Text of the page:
RED HOOK — Brooklyn prosecutors and court administrators are preparing to dish a slice of frontier justice this winter at the Red Hook Community Justice Center.
The center, in partnership with the Center for Court Innovation, has started training Red Hook residents to lead a Navajo-inspired "Peacemaking Program," an alternative adjudication process for children and teenagers who commit minor crimes in southwest Brooklyn. Training is expected to be completed next month, and the program is scheduled to launch Dec. 1.
"In the criminal justice system, we talk about a past act — that's all we're concerned about. Did you do it, or didn't you do it?" said Erika Sasson, Peacemaking Program director at the Center for Court Innovation.
"The peacemaking process looks at the feelings underlying the incident and looks toward the future — what's going to prevent this from happening in the future?"
The program is a one-year pilot funded by a grant from the federal Bureau of Justice Assistance, Sasson said. It was introduced through the Tribal Justice Exchange, a part of the Center for Court Innovation.
Under the program, a young offender in Brooklyn, charged with any crime up to simple assault, can be referred to the peacemaking circle, comprised of Red Hook community leaders recruited and trained by the Justice Center and the Center for Court Innovation.
In consenting to the program, defendants "accept responsibility" for their alleged crimes, Sasson said, as well as whatever restitution the peacemakers decide. Victims and prosecutors, however, must also agree to the program.
"Voluntariness is important — there's no coercion involved," Sasson explained. "Peacemakers say force doesn't change behavior. You have to say that it happened in order for us to have a conversation."
Defendants and victims then join the circle together to discuss the incident and its aftermath with two to four peacemakers. Community members who feel they've been affected by the crime — such as store owners concerned about a shoplifting incident, or residents who feel unsafe following a robbery — can also contribute to the conversation.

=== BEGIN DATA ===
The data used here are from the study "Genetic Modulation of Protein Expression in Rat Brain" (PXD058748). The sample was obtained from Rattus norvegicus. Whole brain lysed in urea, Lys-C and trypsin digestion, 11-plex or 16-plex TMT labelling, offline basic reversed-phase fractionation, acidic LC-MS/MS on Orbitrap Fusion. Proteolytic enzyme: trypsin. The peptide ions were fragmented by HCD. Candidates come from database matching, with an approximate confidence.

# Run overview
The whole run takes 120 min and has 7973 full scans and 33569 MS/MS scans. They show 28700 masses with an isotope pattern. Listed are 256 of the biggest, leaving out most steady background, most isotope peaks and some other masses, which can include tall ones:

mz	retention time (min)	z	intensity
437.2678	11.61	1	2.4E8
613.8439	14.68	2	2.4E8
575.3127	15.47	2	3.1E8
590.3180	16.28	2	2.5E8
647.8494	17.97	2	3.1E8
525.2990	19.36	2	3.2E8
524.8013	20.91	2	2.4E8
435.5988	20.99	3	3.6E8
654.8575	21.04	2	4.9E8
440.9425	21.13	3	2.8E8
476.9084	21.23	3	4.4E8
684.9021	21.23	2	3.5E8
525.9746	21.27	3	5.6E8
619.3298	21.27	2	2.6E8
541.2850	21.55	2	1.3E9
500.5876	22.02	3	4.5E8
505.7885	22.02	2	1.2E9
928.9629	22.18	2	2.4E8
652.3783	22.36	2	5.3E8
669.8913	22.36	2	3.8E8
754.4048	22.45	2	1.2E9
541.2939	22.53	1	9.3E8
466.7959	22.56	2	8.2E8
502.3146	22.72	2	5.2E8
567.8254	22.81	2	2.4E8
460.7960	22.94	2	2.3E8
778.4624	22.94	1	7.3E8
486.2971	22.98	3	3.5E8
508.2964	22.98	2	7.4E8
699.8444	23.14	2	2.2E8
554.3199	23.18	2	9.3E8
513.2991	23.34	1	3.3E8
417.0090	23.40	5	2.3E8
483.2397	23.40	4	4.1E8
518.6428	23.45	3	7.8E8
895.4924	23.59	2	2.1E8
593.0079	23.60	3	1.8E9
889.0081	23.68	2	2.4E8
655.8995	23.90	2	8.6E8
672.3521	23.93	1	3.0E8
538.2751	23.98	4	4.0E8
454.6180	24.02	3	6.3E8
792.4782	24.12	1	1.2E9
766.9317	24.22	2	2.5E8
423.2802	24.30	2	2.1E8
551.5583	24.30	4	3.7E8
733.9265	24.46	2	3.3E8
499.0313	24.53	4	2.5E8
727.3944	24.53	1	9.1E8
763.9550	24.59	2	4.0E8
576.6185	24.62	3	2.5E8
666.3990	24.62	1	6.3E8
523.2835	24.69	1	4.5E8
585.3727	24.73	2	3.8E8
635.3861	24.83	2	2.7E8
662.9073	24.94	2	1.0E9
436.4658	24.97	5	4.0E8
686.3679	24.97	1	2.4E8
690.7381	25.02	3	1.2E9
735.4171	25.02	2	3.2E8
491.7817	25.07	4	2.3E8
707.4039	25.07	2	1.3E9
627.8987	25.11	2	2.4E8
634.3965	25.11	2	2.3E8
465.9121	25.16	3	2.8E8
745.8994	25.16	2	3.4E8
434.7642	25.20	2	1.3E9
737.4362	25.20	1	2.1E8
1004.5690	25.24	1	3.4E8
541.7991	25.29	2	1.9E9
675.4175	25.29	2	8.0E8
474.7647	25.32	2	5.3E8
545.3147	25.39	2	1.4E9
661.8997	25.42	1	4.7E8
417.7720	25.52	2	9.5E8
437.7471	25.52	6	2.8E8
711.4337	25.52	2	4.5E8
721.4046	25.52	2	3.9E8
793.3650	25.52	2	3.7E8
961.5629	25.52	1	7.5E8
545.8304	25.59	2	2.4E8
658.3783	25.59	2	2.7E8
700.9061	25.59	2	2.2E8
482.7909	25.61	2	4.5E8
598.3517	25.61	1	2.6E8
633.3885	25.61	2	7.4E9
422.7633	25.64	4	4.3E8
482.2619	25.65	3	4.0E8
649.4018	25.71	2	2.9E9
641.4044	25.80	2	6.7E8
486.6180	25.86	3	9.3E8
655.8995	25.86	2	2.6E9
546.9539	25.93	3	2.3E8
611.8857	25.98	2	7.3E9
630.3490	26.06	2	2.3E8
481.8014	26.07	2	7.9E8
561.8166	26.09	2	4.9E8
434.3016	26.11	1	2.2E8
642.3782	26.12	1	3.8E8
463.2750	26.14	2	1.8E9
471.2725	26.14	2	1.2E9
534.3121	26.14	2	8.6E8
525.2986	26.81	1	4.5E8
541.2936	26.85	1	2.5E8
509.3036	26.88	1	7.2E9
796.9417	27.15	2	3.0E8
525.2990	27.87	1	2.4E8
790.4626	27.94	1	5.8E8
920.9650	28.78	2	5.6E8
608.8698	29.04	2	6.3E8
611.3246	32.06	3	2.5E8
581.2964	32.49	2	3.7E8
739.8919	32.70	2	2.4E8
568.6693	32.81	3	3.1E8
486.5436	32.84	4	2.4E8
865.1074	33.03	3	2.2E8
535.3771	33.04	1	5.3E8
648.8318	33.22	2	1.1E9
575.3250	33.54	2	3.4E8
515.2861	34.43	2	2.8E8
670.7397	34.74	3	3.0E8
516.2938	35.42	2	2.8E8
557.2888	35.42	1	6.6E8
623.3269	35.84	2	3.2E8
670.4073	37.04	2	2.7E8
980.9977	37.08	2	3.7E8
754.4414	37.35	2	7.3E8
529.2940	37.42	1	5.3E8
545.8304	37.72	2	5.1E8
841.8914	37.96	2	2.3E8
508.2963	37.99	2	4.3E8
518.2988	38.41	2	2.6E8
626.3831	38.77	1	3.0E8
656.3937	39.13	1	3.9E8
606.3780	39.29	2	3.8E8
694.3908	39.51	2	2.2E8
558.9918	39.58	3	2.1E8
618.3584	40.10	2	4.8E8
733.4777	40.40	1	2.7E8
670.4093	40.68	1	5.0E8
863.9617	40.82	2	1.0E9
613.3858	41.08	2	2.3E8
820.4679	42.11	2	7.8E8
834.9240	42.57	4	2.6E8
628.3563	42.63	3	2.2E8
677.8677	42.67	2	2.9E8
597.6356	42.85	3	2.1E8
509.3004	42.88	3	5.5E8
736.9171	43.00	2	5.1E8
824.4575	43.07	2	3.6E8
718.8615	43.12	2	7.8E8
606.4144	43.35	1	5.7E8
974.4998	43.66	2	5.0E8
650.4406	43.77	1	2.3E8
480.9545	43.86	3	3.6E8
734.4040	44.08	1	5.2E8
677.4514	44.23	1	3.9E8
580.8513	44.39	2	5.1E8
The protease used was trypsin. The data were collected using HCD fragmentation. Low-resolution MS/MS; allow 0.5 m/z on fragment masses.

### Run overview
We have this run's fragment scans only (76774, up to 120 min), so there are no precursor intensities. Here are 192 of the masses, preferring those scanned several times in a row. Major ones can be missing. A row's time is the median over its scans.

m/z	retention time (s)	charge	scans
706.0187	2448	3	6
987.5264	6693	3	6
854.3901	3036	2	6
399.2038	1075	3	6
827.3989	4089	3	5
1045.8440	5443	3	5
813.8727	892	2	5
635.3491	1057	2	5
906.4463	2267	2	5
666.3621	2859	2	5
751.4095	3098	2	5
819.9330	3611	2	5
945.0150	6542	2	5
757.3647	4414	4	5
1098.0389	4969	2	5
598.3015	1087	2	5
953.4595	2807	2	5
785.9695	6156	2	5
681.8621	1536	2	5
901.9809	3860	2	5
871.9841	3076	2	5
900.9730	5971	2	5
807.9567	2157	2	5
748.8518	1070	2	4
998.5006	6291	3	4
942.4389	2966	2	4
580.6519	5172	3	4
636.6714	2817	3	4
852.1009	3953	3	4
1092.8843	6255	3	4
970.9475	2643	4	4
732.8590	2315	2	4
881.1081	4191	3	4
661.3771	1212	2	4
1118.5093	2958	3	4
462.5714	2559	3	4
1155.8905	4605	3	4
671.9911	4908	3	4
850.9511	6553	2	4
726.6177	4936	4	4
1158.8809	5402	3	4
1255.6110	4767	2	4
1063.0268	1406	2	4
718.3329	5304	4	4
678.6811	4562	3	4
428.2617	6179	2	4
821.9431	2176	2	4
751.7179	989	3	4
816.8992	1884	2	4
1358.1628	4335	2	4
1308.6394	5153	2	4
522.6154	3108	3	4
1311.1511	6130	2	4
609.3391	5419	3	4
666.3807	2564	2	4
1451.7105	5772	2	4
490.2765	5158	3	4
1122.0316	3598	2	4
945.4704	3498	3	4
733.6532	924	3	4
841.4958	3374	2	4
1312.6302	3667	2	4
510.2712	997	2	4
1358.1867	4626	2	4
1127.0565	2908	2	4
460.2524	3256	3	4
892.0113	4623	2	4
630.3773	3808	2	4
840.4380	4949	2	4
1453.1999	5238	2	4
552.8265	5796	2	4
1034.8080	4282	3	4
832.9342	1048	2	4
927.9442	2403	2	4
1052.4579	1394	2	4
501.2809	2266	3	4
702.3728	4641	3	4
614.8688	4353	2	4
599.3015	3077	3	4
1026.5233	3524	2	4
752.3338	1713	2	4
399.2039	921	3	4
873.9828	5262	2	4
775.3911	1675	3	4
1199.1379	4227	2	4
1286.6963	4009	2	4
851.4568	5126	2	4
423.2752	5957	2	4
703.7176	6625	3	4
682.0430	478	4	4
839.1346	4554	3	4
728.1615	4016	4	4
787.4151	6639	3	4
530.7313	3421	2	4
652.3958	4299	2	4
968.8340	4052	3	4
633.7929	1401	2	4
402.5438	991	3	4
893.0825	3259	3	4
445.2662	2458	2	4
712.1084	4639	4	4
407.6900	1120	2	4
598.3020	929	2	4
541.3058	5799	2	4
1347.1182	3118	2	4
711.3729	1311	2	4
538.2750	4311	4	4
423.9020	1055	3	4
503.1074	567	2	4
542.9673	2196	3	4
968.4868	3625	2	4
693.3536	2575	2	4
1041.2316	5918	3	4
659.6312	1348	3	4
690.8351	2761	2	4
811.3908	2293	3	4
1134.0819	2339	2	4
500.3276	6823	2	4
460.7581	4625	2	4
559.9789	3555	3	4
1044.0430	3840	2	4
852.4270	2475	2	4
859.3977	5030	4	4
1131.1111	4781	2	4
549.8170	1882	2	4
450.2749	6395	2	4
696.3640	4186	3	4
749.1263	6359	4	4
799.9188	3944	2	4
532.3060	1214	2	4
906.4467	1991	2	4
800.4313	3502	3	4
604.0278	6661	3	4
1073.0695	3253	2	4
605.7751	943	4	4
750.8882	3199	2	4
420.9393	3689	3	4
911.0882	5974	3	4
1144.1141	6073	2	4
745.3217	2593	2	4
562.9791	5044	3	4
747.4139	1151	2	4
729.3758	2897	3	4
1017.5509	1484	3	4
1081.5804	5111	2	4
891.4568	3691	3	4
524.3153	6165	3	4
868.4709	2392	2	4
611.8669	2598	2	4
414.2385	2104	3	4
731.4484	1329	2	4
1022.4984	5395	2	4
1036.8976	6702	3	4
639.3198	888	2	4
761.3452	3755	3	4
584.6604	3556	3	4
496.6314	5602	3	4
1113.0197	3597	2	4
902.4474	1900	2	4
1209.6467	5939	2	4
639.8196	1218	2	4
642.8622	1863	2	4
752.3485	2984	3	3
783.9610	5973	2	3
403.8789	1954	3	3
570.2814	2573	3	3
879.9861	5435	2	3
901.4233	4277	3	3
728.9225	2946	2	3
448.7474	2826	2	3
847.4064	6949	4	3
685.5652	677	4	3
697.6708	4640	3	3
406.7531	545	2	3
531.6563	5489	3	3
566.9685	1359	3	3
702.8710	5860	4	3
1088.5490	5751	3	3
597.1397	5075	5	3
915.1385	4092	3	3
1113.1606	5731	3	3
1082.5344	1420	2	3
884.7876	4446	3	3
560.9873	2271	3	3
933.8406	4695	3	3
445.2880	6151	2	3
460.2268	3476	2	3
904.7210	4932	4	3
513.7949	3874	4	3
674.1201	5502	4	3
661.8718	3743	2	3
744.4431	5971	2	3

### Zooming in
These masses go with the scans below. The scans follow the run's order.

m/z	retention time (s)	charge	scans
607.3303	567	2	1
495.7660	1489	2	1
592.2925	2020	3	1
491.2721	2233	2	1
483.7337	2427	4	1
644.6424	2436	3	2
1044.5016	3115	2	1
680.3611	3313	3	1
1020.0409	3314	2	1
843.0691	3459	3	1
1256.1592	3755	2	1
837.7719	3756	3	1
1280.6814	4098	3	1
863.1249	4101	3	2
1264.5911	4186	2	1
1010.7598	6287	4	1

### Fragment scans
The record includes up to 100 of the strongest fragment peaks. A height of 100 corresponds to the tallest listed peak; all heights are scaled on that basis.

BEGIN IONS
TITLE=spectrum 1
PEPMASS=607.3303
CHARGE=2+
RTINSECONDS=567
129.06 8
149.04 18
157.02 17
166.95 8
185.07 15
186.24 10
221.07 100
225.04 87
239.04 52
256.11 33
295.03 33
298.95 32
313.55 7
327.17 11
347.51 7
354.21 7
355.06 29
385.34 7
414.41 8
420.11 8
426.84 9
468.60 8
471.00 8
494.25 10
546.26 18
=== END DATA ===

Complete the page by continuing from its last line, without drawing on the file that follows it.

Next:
The resolutions that are handed down by the circle leaders could range widely, Sasson said, from writing an apology letter to requiring the defendant to attend more peacemaking sessions.
"It's not about power," she described. Instead, the goal "is a restorative process."
Peacemaking circles are used to resolve both youth and adult conflicts and justice issues on tribal reservations across the United States, Sasson described. The pilot program, however, will be restricted to young offenders, and it will largely draw influence from the Navajo peacemaking program, a "very established" and "well-known leader in this field," Sasson said.
To learn about the practice, members of the Center for Court Innovation, as well as Red Hook Community Justice Center Judge Alex Calabrese, attended round-table discussions with tribal justice leaders and attended peacemaking sessions in Arizona to observe the tribes' "best practices."
"We were very moved by the stories that we heard of people who were not being reached by the traditional justice system being able to change through this particular process," Sasson said. The Brooklyn DA's Office, she added, was "really open to it."
After obtaining the Bureau of Justice Assistant grant, Sasson and Brett Taylor, deputy director of the Tribal Justice Exchange, set out to recruit peacemakers, focusing on community leaders and respected older residents such as Wally Bazemore, 60, who has lived in Red Hook on and off since 1955.
"I figured we've tried everything else, why not try this?" said Bazemore, whose maternal grandmother also happened to be a Cherokee Indian. "I've broken up a few fights in my life. I hope my reputation would precede me as fair, because I'm only in favor of the betterment of the community.
The Peacemaking Program, he said, could pose unique challenges in Red Hook, a roughly one-square-mile neighborhood of about 10,000 residents where peacemakers will almost certainly cross paths with those they've seen at peacemaker circles.
"We're going to see these people everyday, we're going to decide their cases," Bazemore said. "If you don't have a good rapport, and if you feel we were not fair, there could be some spillover."
Nevertheless, he continued, that aspect of familiarity — being heard by neighbors — is one of the program's main strengths, and perhaps the key to its success. Sasson agreed.
"The close-knit nature of that community, the fact that there are a lot of known community leaders who are interested in making their community better," she said, "all of that seemed to point to Red Hook as a great place to start."